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2017.1.30 - Report on CAFS/NIHU Symposium ‘Crisis in Northeast Asia’


On Saturday 27 January 2018 Kyushu University hosted the final symposium for its Center for Asia-Pacific Future Studies (CAFS). The English title – Crisis in Northeast Asia – indicated the dominant theme of the day which was assessing the challenge to the region posed by North Korean missile testing. The Japanese title, however, offered an alternative nuance by including the word kiro – suggesting a critical turning point. The difference between the two titles reflected the variety of arguments put forward: some speakers emphasised the high level of danger in Northeast Asia while others were more sanguine about the future.

              In their opening remarks, Watanabe Koichiro (Vice-President, Kyushu University) and Jekuk Chang (President, Dongseo University) praised the work done by CAFS during the previous three years. Following his remarks, Professor Chang took his place on the Special Symposium panel to discuss the ‘North Korean problem’. Skilfully chaired by Izumi Kaoru (Faculty of Law, Kyushu University), the other participants included Mimura Mitsuhiro (Economic Research Institute for Northeast Asia), Jong Seok Park (CAFS) and Ko Il (Shimane University). The four panellists outlined to what extent they thought that a ‘threat’ existed. Views diverged over merits of American foreign policy in the region and the long-term causes of North Korean actions. Drawing the panel’s attention to factors other than diplomacy, Professor Izumi encouraged lateral thinking. He warned of the risks of strident Japanese media coverage and asked about how civil society might respond to current events. Encouraged by the Chairman’s opening up of the discussion, the panel received many questions from the audience. Some of the most interesting focussed on what role China and Russia might play in influencing North Korean policy.

              After the Special Symposium, the first panel tackled the question ‘The US-Japan-China-Russia Security Nexus? David Wolff (Slavic-Eurasian Research Center (SRC), Hokkaido University) began with a critique of the state of foreign policy making under President Trump. Noting that special counsel Robert Mueller’s investigation into Russian interference had already made considerable progress uncovering evidence of wrongdoing, Professor Wolff warned that Trump might be tempted to instigate a conflict over North Korea to distract from events at home. The second speaker, Serghei Golunov (CAFS), analysed Russia’s ‘eastern pivot’ to China, Japan, South Korea and Turkey. He argued that this move had partly rebalanced the respective economic importance of the EU and China. Nevertheless, it had failed to lead to an economic breakthrough with several important Asian partners. Masuo Chisako (Graduate School of Social and Cultural Studies, Kyushu University) then discussed the role of North Korea in Sino-Japanese relations. In her opinion, over the last five years Sino-Japanese relations had improved because of the need to engage over the North Korean issue. When North Korea is a global level issue such cooperation becomes increasingly necessary. As a result, Professor Masuo explained, there was now a chance for Japan to improve its bilateral relations with China but this opportunity would not last for long. Akihiro Iwashita’s (CAFS/SRC) paper concluded the session. His point was that Russia was able to take a relatively flexible role in Northeast Asia in a way that was not possible in Europe. Consequently, although Russia is often missing from analysis of the region, the country frequently has an important role to play in international issues.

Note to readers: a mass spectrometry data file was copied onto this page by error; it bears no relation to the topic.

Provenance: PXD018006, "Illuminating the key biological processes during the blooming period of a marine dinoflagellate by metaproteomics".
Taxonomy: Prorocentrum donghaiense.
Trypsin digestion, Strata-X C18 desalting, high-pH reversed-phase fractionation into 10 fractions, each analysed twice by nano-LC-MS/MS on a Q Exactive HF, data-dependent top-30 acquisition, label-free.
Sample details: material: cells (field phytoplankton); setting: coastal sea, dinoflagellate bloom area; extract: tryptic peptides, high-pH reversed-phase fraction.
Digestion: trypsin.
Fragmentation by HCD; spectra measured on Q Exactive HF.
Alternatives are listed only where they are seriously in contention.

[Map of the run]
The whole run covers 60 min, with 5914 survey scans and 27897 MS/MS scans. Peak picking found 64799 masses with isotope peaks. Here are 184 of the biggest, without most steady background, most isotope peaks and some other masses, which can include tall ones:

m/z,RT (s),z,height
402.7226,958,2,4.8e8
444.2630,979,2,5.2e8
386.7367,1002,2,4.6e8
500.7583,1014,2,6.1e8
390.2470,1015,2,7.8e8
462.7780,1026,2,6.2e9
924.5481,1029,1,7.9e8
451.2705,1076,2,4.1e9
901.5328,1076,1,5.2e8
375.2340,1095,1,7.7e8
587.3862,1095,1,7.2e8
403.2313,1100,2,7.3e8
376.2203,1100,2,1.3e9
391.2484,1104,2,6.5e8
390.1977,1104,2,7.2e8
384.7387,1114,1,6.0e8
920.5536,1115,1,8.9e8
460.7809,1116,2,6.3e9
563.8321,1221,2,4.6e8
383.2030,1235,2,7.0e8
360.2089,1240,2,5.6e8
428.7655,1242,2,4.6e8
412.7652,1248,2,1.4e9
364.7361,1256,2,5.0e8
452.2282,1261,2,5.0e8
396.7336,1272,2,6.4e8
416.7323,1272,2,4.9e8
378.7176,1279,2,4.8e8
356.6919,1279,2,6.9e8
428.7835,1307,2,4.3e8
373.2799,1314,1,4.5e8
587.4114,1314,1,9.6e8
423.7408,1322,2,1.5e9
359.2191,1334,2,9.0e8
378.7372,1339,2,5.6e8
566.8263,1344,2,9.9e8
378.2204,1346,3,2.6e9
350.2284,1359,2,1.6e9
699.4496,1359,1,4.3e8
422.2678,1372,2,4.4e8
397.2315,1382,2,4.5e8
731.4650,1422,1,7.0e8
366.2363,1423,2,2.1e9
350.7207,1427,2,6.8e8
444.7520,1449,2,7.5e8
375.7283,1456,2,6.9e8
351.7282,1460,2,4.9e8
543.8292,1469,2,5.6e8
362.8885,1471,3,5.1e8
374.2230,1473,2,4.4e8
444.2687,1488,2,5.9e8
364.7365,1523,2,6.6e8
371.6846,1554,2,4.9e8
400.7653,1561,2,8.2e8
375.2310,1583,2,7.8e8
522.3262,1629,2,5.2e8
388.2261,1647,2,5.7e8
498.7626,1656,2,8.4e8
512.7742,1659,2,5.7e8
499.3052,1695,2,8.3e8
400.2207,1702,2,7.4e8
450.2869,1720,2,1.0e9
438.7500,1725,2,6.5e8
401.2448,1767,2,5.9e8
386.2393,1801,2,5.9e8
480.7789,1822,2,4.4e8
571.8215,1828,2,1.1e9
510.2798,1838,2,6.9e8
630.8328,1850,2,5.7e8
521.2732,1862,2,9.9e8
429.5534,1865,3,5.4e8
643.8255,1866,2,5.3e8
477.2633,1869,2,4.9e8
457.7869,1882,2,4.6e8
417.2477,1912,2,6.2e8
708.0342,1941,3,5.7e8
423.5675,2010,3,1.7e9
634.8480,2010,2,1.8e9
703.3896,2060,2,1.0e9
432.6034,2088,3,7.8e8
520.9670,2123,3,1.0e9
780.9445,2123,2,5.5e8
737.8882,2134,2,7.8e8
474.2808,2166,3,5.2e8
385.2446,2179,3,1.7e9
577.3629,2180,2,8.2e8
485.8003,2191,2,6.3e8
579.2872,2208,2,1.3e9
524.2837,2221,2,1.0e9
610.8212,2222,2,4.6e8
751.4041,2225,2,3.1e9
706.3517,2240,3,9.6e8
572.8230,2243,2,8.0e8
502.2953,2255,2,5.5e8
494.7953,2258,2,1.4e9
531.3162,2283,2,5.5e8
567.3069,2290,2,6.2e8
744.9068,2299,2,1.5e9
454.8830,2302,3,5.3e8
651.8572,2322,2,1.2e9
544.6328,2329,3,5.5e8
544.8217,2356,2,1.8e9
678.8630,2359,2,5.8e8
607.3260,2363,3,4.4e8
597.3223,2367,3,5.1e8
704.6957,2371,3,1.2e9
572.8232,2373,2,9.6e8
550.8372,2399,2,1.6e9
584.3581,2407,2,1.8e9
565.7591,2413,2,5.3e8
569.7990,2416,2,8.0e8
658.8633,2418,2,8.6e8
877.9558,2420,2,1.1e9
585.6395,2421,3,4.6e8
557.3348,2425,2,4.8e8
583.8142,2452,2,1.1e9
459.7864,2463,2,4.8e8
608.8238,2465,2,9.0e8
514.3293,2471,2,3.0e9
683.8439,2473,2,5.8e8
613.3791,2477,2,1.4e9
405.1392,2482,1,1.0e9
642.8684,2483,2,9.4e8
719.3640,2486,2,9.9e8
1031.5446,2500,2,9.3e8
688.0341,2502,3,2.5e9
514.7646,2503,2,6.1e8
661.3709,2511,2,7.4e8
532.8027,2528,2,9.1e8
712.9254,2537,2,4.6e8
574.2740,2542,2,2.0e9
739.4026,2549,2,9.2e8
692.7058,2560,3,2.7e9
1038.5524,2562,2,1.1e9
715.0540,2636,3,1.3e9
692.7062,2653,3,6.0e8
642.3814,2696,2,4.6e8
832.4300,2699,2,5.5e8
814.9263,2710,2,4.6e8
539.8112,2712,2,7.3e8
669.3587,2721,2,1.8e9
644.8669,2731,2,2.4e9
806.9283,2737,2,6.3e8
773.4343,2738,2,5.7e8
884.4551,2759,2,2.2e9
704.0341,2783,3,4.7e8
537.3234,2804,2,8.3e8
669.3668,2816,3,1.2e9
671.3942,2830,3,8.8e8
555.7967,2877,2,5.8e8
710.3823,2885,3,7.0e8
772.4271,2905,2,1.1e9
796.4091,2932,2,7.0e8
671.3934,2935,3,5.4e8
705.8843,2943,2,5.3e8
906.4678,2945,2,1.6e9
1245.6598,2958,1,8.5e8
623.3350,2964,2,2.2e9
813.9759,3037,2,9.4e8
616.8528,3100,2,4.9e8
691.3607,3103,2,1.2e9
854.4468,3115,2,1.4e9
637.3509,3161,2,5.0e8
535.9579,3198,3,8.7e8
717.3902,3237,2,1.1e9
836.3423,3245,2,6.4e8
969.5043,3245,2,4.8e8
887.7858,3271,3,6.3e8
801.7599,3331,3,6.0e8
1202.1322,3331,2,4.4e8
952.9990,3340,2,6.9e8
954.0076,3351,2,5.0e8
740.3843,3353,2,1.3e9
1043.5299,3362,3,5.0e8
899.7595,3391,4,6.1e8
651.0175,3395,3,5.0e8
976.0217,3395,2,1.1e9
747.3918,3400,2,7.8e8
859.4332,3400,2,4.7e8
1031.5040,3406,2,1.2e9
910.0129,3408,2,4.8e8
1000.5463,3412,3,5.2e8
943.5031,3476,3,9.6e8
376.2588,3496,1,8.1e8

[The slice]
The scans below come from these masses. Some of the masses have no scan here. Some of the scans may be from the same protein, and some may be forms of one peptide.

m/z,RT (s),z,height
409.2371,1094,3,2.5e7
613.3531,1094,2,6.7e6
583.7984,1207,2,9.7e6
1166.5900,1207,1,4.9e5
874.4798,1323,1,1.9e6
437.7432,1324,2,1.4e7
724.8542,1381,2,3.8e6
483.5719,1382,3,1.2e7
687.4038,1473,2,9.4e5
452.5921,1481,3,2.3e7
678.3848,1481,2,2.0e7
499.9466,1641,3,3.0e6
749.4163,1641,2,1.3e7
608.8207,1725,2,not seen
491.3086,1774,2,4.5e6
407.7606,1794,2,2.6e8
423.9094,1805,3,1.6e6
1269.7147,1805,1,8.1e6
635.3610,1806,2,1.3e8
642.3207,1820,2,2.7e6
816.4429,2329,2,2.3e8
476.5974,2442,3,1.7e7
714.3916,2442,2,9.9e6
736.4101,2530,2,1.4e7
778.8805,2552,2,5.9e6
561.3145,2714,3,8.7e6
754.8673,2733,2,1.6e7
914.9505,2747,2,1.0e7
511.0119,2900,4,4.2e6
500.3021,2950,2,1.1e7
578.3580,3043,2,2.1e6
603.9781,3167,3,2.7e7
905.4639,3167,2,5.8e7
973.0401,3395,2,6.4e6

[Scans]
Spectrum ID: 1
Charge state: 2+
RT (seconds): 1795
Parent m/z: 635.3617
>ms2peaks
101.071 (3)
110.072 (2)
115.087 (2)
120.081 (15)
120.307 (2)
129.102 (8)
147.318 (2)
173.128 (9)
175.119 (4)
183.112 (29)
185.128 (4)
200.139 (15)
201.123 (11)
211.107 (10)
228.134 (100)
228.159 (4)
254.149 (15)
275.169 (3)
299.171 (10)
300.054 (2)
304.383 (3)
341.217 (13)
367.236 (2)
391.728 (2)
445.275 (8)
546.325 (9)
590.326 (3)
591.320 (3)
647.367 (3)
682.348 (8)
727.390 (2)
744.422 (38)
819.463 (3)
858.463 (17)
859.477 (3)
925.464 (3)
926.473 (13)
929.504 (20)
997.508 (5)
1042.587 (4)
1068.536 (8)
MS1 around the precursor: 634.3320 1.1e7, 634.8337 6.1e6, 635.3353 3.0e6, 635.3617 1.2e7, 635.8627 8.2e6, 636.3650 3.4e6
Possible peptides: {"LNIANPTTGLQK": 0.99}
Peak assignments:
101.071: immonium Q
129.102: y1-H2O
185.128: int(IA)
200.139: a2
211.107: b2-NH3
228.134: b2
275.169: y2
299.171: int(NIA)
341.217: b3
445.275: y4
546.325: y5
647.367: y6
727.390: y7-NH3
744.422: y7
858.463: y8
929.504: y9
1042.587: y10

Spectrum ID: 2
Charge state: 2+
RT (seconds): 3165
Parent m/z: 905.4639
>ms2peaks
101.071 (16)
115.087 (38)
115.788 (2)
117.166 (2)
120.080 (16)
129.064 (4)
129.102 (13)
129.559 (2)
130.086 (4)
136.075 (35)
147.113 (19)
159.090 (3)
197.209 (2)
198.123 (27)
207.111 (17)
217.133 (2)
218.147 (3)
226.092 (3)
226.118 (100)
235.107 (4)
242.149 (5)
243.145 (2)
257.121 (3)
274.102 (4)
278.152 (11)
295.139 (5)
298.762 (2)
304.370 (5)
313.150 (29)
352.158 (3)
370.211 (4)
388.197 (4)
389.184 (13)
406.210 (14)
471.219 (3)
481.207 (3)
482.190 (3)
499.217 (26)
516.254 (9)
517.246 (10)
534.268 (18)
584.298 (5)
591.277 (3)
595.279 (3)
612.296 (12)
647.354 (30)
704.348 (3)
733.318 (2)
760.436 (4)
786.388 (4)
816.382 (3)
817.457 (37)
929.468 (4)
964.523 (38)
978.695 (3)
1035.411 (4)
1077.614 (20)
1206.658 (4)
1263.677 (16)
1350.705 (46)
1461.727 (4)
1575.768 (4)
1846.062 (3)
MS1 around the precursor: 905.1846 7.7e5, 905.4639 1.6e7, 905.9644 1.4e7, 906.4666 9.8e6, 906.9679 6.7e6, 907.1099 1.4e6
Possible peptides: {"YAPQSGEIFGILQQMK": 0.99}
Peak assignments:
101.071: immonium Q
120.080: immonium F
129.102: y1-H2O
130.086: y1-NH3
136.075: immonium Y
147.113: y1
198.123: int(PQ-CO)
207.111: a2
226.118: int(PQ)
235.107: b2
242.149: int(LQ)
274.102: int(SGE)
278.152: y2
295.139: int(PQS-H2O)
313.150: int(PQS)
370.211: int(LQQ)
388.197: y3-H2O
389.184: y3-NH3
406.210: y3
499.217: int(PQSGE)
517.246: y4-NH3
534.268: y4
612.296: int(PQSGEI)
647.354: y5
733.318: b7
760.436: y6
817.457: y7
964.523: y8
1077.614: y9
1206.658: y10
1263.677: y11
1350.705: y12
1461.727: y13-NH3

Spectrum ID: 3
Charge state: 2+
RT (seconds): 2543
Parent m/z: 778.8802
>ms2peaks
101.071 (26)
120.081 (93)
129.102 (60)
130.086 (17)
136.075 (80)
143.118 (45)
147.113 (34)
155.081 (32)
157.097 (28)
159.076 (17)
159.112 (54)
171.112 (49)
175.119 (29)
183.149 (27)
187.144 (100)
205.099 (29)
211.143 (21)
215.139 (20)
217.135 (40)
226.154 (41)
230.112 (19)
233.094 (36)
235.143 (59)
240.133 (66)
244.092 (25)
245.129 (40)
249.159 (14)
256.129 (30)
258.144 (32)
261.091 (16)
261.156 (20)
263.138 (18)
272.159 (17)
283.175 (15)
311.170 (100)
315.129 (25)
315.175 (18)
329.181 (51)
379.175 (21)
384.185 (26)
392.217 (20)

CAFS final contribution to academic debate was the panel ‘Future-proofing Northeast Asian Security’. Chairman Yabuno Yuzo (Kyushu University) encouraged a disciplined approach to a topic that proved tricky for the panellists to explain. Beom-Shik Shin (Seoul National University) spoke of the need to look for solutions to the Northeast Asian security problems by using academic theory that takes the region on its own terms. Too often, he suggested, academics use theory based on European experience to analyse Northeast Asia. Paul Richardson (Birmingham University) outlined how he saw the main players in Northeast Asia dealing with future security threats. Sato Takeshi (Shimane University) invited the audience to consider the role civil society might play in improving the security situation and Miyawaki Noburu linked the discussion to current debates in Mongolia. Several incisive interventions from the audience improved the panel’s coherence.

              Professor Iwashita delivered the closing remarks by thanking the CAFS staff and the translators for their hard work. He reflected on the achievements of CAFS and explained that he was going to carry the Center’s main achievements with him in his future research.